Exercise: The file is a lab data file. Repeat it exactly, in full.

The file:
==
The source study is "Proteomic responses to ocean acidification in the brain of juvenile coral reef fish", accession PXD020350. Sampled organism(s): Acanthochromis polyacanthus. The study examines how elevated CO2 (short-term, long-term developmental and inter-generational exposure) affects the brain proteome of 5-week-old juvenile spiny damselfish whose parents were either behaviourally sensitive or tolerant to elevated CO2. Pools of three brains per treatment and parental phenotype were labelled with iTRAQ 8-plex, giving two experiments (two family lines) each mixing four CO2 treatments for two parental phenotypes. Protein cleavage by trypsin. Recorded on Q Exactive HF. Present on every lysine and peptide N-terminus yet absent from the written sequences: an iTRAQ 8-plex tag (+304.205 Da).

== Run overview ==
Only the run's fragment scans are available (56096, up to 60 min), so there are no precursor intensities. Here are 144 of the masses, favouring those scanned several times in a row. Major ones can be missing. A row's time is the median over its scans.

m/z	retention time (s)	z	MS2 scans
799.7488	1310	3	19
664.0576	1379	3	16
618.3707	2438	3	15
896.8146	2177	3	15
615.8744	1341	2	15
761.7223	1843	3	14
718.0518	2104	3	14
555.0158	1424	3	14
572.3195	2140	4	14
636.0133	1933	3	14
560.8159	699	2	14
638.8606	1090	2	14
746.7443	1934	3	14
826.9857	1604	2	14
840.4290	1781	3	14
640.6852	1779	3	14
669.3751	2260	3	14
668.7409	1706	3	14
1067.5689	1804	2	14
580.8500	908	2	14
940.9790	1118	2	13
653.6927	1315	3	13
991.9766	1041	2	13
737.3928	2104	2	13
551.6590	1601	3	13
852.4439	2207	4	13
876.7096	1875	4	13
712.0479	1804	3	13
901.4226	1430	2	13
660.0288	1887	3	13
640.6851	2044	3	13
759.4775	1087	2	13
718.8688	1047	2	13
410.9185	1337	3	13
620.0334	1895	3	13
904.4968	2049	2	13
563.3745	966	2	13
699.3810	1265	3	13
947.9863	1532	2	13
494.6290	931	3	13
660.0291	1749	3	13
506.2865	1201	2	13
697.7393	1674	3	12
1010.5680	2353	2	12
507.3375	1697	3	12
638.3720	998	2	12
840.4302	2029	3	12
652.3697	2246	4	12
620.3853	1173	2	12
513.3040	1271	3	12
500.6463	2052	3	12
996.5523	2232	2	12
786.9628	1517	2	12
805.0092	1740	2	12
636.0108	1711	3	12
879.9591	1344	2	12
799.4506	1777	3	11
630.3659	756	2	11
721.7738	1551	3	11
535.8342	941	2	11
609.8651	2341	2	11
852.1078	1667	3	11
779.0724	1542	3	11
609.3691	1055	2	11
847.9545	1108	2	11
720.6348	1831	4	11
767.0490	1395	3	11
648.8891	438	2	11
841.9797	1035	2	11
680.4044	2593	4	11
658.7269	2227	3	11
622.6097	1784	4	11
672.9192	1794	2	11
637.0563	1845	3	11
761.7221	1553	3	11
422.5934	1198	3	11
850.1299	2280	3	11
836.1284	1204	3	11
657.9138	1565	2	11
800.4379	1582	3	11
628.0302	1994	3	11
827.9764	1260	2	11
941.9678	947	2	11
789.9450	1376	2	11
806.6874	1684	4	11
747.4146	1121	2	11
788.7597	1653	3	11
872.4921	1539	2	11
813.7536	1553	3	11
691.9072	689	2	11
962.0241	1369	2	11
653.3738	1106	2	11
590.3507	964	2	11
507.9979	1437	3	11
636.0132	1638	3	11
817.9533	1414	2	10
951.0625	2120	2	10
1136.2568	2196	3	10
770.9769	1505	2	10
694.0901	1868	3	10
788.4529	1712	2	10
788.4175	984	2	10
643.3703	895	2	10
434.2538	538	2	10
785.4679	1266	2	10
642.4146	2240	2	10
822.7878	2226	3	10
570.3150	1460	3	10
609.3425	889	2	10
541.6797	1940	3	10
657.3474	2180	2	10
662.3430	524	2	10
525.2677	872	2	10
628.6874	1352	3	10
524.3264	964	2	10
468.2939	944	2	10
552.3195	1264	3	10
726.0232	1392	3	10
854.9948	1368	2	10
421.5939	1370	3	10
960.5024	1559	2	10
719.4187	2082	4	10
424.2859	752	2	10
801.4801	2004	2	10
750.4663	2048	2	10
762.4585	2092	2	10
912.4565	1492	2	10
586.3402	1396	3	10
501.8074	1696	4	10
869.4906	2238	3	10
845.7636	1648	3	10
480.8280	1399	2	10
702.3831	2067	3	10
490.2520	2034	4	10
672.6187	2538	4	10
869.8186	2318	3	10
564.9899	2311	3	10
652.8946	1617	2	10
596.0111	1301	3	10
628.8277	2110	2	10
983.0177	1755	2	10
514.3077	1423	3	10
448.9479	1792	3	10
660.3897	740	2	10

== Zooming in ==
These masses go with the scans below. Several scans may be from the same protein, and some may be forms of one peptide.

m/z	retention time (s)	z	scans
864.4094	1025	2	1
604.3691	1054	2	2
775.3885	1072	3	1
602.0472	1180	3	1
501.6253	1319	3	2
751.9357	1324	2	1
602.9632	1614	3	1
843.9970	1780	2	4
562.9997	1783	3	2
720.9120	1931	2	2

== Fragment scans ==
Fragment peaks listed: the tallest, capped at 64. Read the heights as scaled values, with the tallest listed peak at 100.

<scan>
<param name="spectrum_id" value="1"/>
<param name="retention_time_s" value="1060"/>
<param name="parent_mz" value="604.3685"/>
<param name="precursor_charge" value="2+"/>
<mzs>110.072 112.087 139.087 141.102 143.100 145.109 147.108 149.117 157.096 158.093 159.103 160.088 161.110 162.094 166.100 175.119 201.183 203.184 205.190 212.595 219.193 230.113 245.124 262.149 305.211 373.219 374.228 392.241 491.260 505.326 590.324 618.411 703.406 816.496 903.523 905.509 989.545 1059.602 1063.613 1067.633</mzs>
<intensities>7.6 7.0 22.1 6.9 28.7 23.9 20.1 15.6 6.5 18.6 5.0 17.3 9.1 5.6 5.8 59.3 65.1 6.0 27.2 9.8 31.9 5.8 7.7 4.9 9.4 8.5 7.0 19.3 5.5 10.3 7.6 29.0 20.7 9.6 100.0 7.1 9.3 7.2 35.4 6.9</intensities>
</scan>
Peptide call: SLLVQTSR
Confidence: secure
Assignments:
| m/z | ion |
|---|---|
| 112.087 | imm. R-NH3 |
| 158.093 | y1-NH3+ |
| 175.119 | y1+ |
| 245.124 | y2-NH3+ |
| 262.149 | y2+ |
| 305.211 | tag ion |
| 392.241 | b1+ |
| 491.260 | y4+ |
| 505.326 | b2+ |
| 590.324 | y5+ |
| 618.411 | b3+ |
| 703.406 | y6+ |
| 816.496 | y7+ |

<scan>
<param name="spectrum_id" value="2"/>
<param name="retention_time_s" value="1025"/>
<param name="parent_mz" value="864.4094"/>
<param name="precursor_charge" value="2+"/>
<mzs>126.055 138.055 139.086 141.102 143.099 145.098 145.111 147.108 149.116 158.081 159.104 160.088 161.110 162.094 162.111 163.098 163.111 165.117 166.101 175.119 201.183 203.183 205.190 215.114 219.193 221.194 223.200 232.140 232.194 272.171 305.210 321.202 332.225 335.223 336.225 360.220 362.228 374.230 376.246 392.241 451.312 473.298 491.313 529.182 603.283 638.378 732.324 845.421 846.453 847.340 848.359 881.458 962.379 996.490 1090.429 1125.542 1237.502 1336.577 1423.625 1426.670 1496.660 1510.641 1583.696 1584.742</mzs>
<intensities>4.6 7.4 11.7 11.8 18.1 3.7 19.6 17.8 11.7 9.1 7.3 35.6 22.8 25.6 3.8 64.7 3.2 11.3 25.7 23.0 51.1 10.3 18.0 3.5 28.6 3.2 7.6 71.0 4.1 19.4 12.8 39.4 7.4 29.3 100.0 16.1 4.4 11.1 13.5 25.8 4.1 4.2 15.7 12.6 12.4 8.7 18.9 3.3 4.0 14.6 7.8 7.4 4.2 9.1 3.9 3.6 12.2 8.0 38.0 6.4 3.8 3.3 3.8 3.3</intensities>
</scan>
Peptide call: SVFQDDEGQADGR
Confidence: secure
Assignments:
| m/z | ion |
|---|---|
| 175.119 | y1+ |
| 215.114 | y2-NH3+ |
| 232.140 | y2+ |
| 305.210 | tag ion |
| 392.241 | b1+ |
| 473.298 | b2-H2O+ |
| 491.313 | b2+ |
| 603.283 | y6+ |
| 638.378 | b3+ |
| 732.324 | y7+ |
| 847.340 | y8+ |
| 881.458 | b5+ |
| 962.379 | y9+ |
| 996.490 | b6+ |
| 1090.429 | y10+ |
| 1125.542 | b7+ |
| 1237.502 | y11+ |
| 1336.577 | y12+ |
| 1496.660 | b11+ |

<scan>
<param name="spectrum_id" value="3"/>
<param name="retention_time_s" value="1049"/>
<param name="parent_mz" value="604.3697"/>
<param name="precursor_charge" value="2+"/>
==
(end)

The source study is "Proteomic responses to ocean acidification in the brain of juvenile coral reef fish", accession PXD020350. Sampled organism(s): Acanthochromis polyacanthus. The study examines how elevated CO2 (short-term, long-term developmental and inter-generational exposure) affects the brain proteome of 5-week-old juvenile spiny damselfish whose parents were either behaviourally sensitive or tolerant to elevated CO2. Pools of three brains per treatment and parental phenotype were labelled with iTRAQ 8-plex, giving two experiments (two family lines) each mixing four CO2 treatments for two parental phenotypes. Protein cleavage by trypsin. Recorded on Q Exactive HF. Present on every lysine and peptide N-terminus yet absent from the written sequences: an iTRAQ 8-plex tag (+304.205 Da).

== Run overview ==
Only the run's fragment scans are available (56096, up to 60 min), so there are no precursor intensities. Here are 144 of the masses, favouring those scanned several times in a row. Major ones can be missing. A row's time is the median over its scans.

m/z	retention time (s)	z	MS2 scans
799.7488	1310	3	19
664.0576	1379	3	16
618.3707	2438	3	15
896.8146	2177	3	15
615.8744	1341	2	15
761.7223	1843	3	14
718.0518	2104	3	14
555.0158	1424	3	14
572.3195	2140	4	14
636.0133	1933	3	14
560.8159	699	2	14
638.8606	1090	2	14
746.7443	1934	3	14
826.9857	1604	2	14
840.4290	1781	3	14
640.6852	1779	3	14
669.3751	2260	3	14
668.7409	1706	3	14
1067.5689	1804	2	14
580.8500	908	2	14
940.9790	1118	2	13
653.6927	1315	3	13
991.9766	1041	2	13
737.3928	2104	2	13
551.6590	1601	3	13
852.4439	2207	4	13
876.7096	1875	4	13
712.0479	1804	3	13
901.4226	1430	2	13
660.0288	1887	3	13
640.6851	2044	3	13
759.4775	1087	2	13
718.8688	1047	2	13
410.9185	1337	3	13
620.0334	1895	3	13
904.4968	2049	2	13
563.3745	966	2	13
699.3810	1265	3	13
947.9863	1532	2	13
494.6290	931	3	13
660.0291	1749	3	13
506.2865	1201	2	13
697.7393	1674	3	12
1010.5680	2353	2	12
507.3375	1697	3	12
638.3720	998	2	12
840.4302	2029	3	12
652.3697	2246	4	12
620.3853	1173	2	12
513.3040	1271	3	12
500.6463	2052	3	12
996.5523	2232	2	12
786.9628	1517	2	12
805.0092	1740	2	12
636.0108	1711	3	12
879.9591	1344	2	12
799.4506	1777	3	11
630.3659	756	2	11
721.7738	1551	3	11
535.8342	941	2	11
609.8651	2341	2	11
852.1078	1667	3	11
779.0724	1542	3	11
609.3691	1055	2	11
847.9545	1108	2	11
720.6348	1831	4	11
767.0490	1395	3	11
648.8891	438	2	11
841.9797	1035	2	11
680.4044	2593	4	11
658.7269	2227	3	11
622.6097	1784	4	11
672.9192	1794	2	11
637.0563	1845	3	11
761.7221	1553	3	11
422.5934	1198	3	11
850.1299	2280	3	11
836.1284	1204	3	11
657.9138	1565	2	11
800.4379	1582	3	11
628.0302	1994	3	11
827.9764	1260	2	11
941.9678	947	2	11
789.9450	1376	2	11
806.6874	1684	4	11
747.4146	1121	2	11
788.7597	1653	3	11
872.4921	1539	2	11
813.7536	1553	3	11
691.9072	689	2	11
962.0241	1369	2	11
653.3738	1106	2	11
590.3507	964	2	11
507.9979	1437	3	11
636.0132	1638	3	11
817.9533	1414	2	10
951.0625	2120	2	10
1136.2568	2196	3	10
770.9769	1505	2	10
694.0901	1868	3	10
788.4529	1712	2	10
788.4175	984	2	10
643.3703	895	2	10
434.2538	538	2	10
785.4679	1266	2	10
642.4146	2240	2	10
822.7878	2226	3	10
570.3150	1460	3	10
609.3425	889	2	10
541.6797	1940	3	10
657.3474	2180	2	10
662.3430	524	2	10
525.2677	872	2	10
628.6874	1352	3	10
524.3264	964	2	10
468.2939	944	2	10
552.3195	1264	3	10
726.0232	1392	3	10
854.9948	1368	2	10
421.5939	1370	3	10
960.5024	1559	2	10
719.4187	2082	4	10
424.2859	752	2	10
801.4801	2004	2	10
750.4663	2048	2	10
762.4585	2092	2	10
912.4565	1492	2	10
586.3402	1396	3	10
501.8074	1696	4	10
869.4906	2238	3	10
845.7636	1648	3	10
480.8280	1399	2	10
702.3831	2067	3	10
490.2520	2034	4	10
672.6187	2538	4	10
869.8186	2318	3	10
564.9899	2311	3	10
652.8946	1617	2	10
596.0111	1301	3	10
628.8277	2110	2	10
983.0177	1755	2	10
514.3077	1423	3	10
448.9479	1792	3	10
660.3897	740	2	10

== Zooming in ==
These masses go with the scans below. Several scans may be from the same protein, and some may be forms of one peptide.

m/z	retention time (s)	z	scans
864.4094	1025	2	1
604.3691	1054	2	2
775.3885	1072	3	1
602.0472	1180	3	1
501.6253	1319	3	2
751.9357	1324	2	1
602.9632	1614	3	1
843.9970	1780	2	4
562.9997	1783	3	2
720.9120	1931	2	2

== Fragment scans ==
Fragment peaks listed: the tallest, capped at 64. Read the heights as scaled values, with the tallest listed peak at 100.

<scan>
<param name="spectrum_id" value="1"/>
<param name="retention_time_s" value="1060"/>
<param name="parent_mz" value="604.3685"/>
<param name="precursor_charge" value="2+"/>
<mzs>110.072 112.087 139.087 141.102 143.100 145.109 147.108 149.117 157.096 158.093 159.103 160.088 161.110 162.094 166.100 175.119 201.183 203.184 205.190 212.595 219.193 230.113 245.124 262.149 305.211 373.219 374.228 392.241 491.260 505.326 590.324 618.411 703.406 816.496 903.523 905.509 989.545 1059.602 1063.613 1067.633</mzs>
<intensities>7.6 7.0 22.1 6.9 28.7 23.9 20.1 15.6 6.5 18.6 5.0 17.3 9.1 5.6 5.8 59.3 65.1 6.0 27.2 9.8 31.9 5.8 7.7 4.9 9.4 8.5 7.0 19.3 5.5 10.3 7.6 29.0 20.7 9.6 100.0 7.1 9.3 7.2 35.4 6.9</intensities>
</scan>
Peptide call: SLLVQTSR
Confidence: secure
Assignments:
| m/z | ion |
|---|---|
| 112.087 | imm. R-NH3 |
| 158.093 | y1-NH3+ |
| 175.119 | y1+ |
| 245.124 | y2-NH3+ |
| 262.149 | y2+ |
| 305.211 | tag ion |
| 392.241 | b1+ |
| 491.260 | y4+ |
| 505.326 | b2+ |
| 590.324 | y5+ |
| 618.411 | b3+ |
| 703.406 | y6+ |
| 816.496 | y7+ |

<scan>
<param name="spectrum_id" value="2"/>
<param name="retention_time_s" value="1025"/>
<param name="parent_mz" value="864.4094"/>
<param name="precursor_charge" value="2+"/>
<mzs>126.055 138.055 139.086 141.102 143.099 145.098 145.111 147.108 149.116 158.081 159.104 160.088 161.110 162.094 162.111 163.098 163.111 165.117 166.101 175.119 201.183 203.183 205.190 215.114 219.193 221.194 223.200 232.140 232.194 272.171 305.210 321.202 332.225 335.223 336.225 360.220 362.228 374.230 376.246 392.241 451.312 473.298 491.313 529.182 603.283 638.378 732.324 845.421 846.453 847.340 848.359 881.458 962.379 996.490 1090.429 1125.542 1237.502 1336.577 1423.625 1426.670 1496.660 1510.641 1583.696 1584.742</mzs>
<intensities>4.6 7.4 11.7 11.8 18.1 3.7 19.6 17.8 11.7 9.1 7.3 35.6 22.8 25.6 3.8 64.7 3.2 11.3 25.7 23.0 51.1 10.3 18.0 3.5 28.6 3.2 7.6 71.0 4.1 19.4 12.8 39.4 7.4 29.3 100.0 16.1 4.4 11.1 13.5 25.8 4.1 4.2 15.7 12.6 12.4 8.7 18.9 3.3 4.0 14.6 7.8 7.4 4.2 9.1 3.9 3.6 12.2 8.0 38.0 6.4 3.8 3.3 3.8 3.3</intensities>
</scan>
Peptide call: SVFQDDEGQADGR
Confidence: secure
Assignments:
| m/z | ion |
|---|---|
| 175.119 | y1+ |
| 215.114 | y2-NH3+ |
| 232.140 | y2+ |
| 305.210 | tag ion |
| 392.241 | b1+ |
| 473.298 | b2-H2O+ |
| 491.313 | b2+ |
| 603.283 | y6+ |
| 638.378 | b3+ |
| 732.324 | y7+ |
| 847.340 | y8+ |
| 881.458 | b5+ |
| 962.379 | y9+ |
| 996.490 | b6+ |
| 1090.429 | y10+ |
| 1125.542 | b7+ |
| 1237.502 | y11+ |
| 1336.577 | y12+ |
| 1496.660 | b11+ |

<scan>
<param name="spectrum_id" value="3"/>
<param name="retention_time_s" value="1049"/>
<param name="parent_mz" value="604.3697"/>
<param name="precursor_charge" value="2+"/>